The village’s long-range master plan for the park includes a playground, and 80-foot-long picnic pavilion near the clubhouse where the cart station was torn down. The pavilion could be cleared of tables for weekend square dances, Weedman suggested.

The advisory committee is thoughtfully planning the playground, as a destination spot. An idea is for exercise stations along the fitness trail such as in Tryon’s park, or away from it, Brown said. She foresees three fitness areas, each serving a different skill level. She said, “We want the playground to be special, much more than swings and a slide.”

Overall, though, survey results showed residents prefer the park feature nature and a fitness trail, and not high-traffic sports. Instead, people can toss frisbees or balls in open space. A tennis court is a remote long-range option, at best, Weedman said. Steve and Becky Vorheis, among many others, said they are glad the park is left in its natural state. Jerry and Julie Ashebeck, both active with Historic Flat Rock, are grateful the site is a park and not another housing development.

Long-range plans call for a possible auxiliary picnic shelter, more picnic tables, wetland viewing stations, trails across the park interior, and added landscaping.

Seeing and hearing wildlife is a bonus. Bryan Byrd likes to “hear birds, and get away from the world” when on the trail. The red-winged black bird is the park symbol, and among more unusual species, Adams said. There are many wildflowers, a lily pond, and a pond with a pair of Canada geese as sentries.

East Henderson High Life Skills students of James Reed mulched flower beds by the park entrance. Some suggest a community flower garden. A likely project is to restore Guy Creek in the park interior to its earlier, farmland condition, Adams said. Highland Golf Villas residents helped lessen creek bank erosion, which improves water quality downstream in King Creek.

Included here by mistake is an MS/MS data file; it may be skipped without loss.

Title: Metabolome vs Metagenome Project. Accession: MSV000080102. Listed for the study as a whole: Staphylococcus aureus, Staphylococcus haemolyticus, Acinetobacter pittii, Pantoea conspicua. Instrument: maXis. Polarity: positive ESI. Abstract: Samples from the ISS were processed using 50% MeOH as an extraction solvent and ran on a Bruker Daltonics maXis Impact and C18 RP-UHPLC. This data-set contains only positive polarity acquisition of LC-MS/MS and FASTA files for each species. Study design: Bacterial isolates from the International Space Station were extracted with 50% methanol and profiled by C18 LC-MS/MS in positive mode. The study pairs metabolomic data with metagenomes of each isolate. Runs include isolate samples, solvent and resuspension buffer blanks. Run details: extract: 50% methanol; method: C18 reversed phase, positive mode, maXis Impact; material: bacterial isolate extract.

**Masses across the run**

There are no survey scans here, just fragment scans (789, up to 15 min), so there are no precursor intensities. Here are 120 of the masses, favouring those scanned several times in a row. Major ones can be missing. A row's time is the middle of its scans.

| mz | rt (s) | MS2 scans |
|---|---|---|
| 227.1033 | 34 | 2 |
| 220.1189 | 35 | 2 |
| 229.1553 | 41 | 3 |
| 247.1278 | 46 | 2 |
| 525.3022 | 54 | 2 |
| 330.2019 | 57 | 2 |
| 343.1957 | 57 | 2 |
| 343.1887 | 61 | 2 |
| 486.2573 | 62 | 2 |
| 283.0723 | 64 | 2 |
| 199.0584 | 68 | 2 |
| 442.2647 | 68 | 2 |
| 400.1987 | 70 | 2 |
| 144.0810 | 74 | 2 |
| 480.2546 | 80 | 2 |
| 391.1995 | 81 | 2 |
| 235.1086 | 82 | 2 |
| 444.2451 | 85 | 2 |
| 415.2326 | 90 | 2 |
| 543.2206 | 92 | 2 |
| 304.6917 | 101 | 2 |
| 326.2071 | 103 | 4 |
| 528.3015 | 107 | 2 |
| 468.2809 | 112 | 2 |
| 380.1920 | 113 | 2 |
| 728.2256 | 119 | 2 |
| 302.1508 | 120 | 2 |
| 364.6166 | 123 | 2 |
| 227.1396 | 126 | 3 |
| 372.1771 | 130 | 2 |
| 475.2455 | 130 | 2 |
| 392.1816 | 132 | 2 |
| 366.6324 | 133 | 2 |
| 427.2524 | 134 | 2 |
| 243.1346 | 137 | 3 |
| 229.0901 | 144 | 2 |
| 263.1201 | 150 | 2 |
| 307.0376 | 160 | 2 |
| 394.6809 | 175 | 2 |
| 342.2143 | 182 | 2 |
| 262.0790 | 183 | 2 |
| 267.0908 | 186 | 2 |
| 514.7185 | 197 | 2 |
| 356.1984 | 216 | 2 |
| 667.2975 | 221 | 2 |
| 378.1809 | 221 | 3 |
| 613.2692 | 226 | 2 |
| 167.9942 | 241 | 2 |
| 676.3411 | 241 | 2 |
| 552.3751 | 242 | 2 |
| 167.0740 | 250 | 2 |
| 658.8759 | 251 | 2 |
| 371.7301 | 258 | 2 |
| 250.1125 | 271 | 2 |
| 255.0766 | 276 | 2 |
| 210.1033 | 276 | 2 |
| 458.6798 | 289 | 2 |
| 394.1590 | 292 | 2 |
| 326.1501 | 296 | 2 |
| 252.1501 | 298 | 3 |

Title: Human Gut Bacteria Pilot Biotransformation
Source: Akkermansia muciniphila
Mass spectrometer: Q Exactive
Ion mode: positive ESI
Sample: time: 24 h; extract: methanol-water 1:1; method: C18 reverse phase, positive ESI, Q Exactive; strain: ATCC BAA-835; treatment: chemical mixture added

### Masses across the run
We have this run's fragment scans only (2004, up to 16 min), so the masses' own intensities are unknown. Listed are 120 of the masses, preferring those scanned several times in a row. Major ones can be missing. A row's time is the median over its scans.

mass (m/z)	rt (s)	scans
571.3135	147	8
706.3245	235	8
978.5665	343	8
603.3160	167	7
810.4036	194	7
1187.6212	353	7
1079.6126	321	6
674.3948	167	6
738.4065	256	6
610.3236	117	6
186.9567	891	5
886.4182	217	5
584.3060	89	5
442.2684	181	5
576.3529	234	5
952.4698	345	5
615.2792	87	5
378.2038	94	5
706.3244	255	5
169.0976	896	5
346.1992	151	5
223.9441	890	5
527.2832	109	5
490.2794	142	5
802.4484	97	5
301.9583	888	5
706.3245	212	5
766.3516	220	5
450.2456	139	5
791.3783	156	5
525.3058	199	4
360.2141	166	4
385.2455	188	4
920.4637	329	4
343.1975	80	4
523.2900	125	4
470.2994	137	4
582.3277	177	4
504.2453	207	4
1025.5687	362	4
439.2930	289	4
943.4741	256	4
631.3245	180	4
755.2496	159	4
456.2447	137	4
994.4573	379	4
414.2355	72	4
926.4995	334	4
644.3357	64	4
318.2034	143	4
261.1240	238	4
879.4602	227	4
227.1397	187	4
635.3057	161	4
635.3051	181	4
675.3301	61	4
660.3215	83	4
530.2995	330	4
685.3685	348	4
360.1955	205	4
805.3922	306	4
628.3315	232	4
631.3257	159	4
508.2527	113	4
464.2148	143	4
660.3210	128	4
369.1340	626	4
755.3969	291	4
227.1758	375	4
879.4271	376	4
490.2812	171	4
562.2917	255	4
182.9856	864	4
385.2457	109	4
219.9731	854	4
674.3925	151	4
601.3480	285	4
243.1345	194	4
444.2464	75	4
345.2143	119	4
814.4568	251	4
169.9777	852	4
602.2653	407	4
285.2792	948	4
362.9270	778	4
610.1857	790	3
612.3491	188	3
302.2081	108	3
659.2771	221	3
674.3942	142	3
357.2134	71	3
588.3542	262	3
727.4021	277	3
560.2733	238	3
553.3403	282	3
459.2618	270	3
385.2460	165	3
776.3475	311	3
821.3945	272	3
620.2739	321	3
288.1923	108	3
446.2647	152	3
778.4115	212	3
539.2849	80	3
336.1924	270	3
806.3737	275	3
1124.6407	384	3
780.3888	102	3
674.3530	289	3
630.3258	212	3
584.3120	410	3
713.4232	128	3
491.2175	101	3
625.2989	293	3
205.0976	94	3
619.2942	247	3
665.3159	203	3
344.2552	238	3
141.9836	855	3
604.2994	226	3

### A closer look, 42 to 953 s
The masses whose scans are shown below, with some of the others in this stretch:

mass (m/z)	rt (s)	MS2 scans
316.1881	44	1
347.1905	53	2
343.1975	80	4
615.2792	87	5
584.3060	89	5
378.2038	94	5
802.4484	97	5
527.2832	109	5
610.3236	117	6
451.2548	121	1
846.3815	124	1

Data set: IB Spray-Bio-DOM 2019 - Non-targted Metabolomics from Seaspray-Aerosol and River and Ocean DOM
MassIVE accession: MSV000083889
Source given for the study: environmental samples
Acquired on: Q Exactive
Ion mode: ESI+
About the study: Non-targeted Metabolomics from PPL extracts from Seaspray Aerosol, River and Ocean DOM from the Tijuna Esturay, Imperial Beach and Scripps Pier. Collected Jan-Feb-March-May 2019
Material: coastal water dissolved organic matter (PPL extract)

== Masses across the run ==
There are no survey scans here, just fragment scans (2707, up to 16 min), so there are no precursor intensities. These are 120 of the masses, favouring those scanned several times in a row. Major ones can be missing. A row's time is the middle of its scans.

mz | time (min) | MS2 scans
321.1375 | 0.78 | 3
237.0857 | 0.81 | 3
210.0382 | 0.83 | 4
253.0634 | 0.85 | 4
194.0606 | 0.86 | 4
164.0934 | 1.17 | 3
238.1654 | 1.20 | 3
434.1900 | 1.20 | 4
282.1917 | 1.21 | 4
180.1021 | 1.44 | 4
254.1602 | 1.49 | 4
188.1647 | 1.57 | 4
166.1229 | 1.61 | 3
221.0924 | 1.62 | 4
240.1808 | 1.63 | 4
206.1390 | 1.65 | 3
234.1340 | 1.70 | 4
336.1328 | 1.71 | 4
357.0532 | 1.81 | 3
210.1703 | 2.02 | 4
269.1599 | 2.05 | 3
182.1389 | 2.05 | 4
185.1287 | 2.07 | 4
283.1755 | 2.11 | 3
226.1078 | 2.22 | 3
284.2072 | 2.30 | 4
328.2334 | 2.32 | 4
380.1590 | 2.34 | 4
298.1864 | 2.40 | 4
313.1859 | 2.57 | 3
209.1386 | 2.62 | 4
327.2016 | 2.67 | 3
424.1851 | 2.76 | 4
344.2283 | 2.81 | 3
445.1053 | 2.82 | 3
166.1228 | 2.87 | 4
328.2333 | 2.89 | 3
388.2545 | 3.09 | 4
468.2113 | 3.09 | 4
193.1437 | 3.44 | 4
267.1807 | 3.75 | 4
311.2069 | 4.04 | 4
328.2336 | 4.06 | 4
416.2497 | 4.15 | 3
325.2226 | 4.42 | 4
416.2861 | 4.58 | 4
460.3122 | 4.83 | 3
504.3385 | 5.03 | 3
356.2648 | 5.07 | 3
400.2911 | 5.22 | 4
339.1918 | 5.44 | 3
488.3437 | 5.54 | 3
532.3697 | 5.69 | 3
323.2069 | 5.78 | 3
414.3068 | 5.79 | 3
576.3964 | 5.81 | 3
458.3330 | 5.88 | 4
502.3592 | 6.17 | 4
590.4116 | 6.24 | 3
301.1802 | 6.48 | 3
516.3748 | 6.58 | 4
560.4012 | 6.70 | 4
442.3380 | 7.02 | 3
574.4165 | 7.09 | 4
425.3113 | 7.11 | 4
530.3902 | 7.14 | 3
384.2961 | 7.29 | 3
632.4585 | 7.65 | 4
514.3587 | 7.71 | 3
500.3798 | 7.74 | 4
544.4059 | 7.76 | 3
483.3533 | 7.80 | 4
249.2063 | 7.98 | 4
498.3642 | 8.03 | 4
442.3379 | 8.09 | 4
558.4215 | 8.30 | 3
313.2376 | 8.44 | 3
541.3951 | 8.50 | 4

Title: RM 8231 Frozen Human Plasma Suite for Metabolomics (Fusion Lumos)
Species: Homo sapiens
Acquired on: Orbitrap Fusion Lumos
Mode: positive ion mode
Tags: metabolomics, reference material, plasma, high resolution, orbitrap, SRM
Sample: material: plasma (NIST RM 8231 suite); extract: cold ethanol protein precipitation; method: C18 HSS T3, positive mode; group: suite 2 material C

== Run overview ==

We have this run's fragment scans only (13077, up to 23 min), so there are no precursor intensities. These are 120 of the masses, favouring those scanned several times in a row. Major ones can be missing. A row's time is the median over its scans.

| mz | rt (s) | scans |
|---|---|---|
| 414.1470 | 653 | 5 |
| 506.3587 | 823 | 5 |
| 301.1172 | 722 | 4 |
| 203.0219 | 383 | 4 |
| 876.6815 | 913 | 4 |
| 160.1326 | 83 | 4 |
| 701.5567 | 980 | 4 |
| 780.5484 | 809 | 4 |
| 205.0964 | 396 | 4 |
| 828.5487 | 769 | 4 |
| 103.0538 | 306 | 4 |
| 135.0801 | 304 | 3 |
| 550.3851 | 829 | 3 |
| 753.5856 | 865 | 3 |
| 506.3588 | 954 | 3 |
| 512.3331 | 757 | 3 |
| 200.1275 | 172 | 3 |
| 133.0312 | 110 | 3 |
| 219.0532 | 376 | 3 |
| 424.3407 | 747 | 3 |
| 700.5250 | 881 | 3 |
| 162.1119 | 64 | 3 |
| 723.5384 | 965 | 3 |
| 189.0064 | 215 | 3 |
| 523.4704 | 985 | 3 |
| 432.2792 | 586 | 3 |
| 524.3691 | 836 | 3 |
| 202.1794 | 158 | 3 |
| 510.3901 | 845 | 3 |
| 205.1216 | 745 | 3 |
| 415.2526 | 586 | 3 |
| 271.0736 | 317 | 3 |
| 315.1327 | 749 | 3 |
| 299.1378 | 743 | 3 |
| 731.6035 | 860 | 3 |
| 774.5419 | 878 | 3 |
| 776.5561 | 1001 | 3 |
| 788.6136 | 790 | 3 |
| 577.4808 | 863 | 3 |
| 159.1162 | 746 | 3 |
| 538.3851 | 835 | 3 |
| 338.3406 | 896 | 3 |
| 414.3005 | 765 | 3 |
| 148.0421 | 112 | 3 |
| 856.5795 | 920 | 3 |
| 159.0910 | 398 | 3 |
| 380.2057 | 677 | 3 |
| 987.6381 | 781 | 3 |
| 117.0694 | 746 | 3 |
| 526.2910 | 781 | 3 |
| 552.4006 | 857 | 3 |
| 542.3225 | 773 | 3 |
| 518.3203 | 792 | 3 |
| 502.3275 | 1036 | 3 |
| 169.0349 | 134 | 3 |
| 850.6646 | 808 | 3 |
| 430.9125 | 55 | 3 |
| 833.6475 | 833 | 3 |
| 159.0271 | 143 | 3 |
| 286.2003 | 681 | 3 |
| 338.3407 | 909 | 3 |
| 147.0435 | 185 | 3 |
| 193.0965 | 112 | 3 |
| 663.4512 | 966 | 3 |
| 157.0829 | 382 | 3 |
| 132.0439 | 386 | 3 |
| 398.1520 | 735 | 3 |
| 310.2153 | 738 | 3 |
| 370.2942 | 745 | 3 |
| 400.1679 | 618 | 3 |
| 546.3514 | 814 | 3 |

The park’s handful of benches have back supports that can fold flat, to form a picnic table. A bench is off the path, by the northernmost pond, for more privacy. That side is flanked by a dozen Highland Golf Villas homes. Those residents can see into the park, and in turn park users can keep an eye out for the back yards and homes.

Several park users told The Tribune last week they feel safe there, with the trail in open sight with little tree shade. They like the quietness, and how there are typically a mere handful on the trail at a time during the day and no cyclists. Lori Parker said few more are there after work, and they are “spread out, not on top of each other.”

Stephanie Wick is among many who walk in Flat Rock’s park during lunch breaks, for a relaxing break and exercise. She walks two laps, for 2.72 miles.

With costs so far above estimates, Village Council voted in April to hold off for a year on further construction projects such as a $644,000 entrance driveway and reconfigured, expanded parking. Weedman said that once interest rates climb, interest on the village fund balance could cover park operations, upkeep and improvements.

He wants that balance kept above $3 million, to generate enough interest revenue. Mayor Staton and others also want to pay for the park as finances allow, rather than incur debt or raise taxes.

A dog park is off the table, after the recreation committee concluded there is insufficient space. Fencing is needed, but prohibited in the 100-year flood plain in most of the park.

Park grounds maintenance will be done by FitzSimons Property Services, the low valid bidder at $34,620 annually, Town Administrator Judy Boleman noted.

At the ribbon-cutting, Flat Rock Middle council and Builder’s Club students planted a sugar maple tree for Earth Day. Those students prepared a park brochure.

To find out more about The Park at Flat Rock and how to help with it, contact the village office at 697-8100.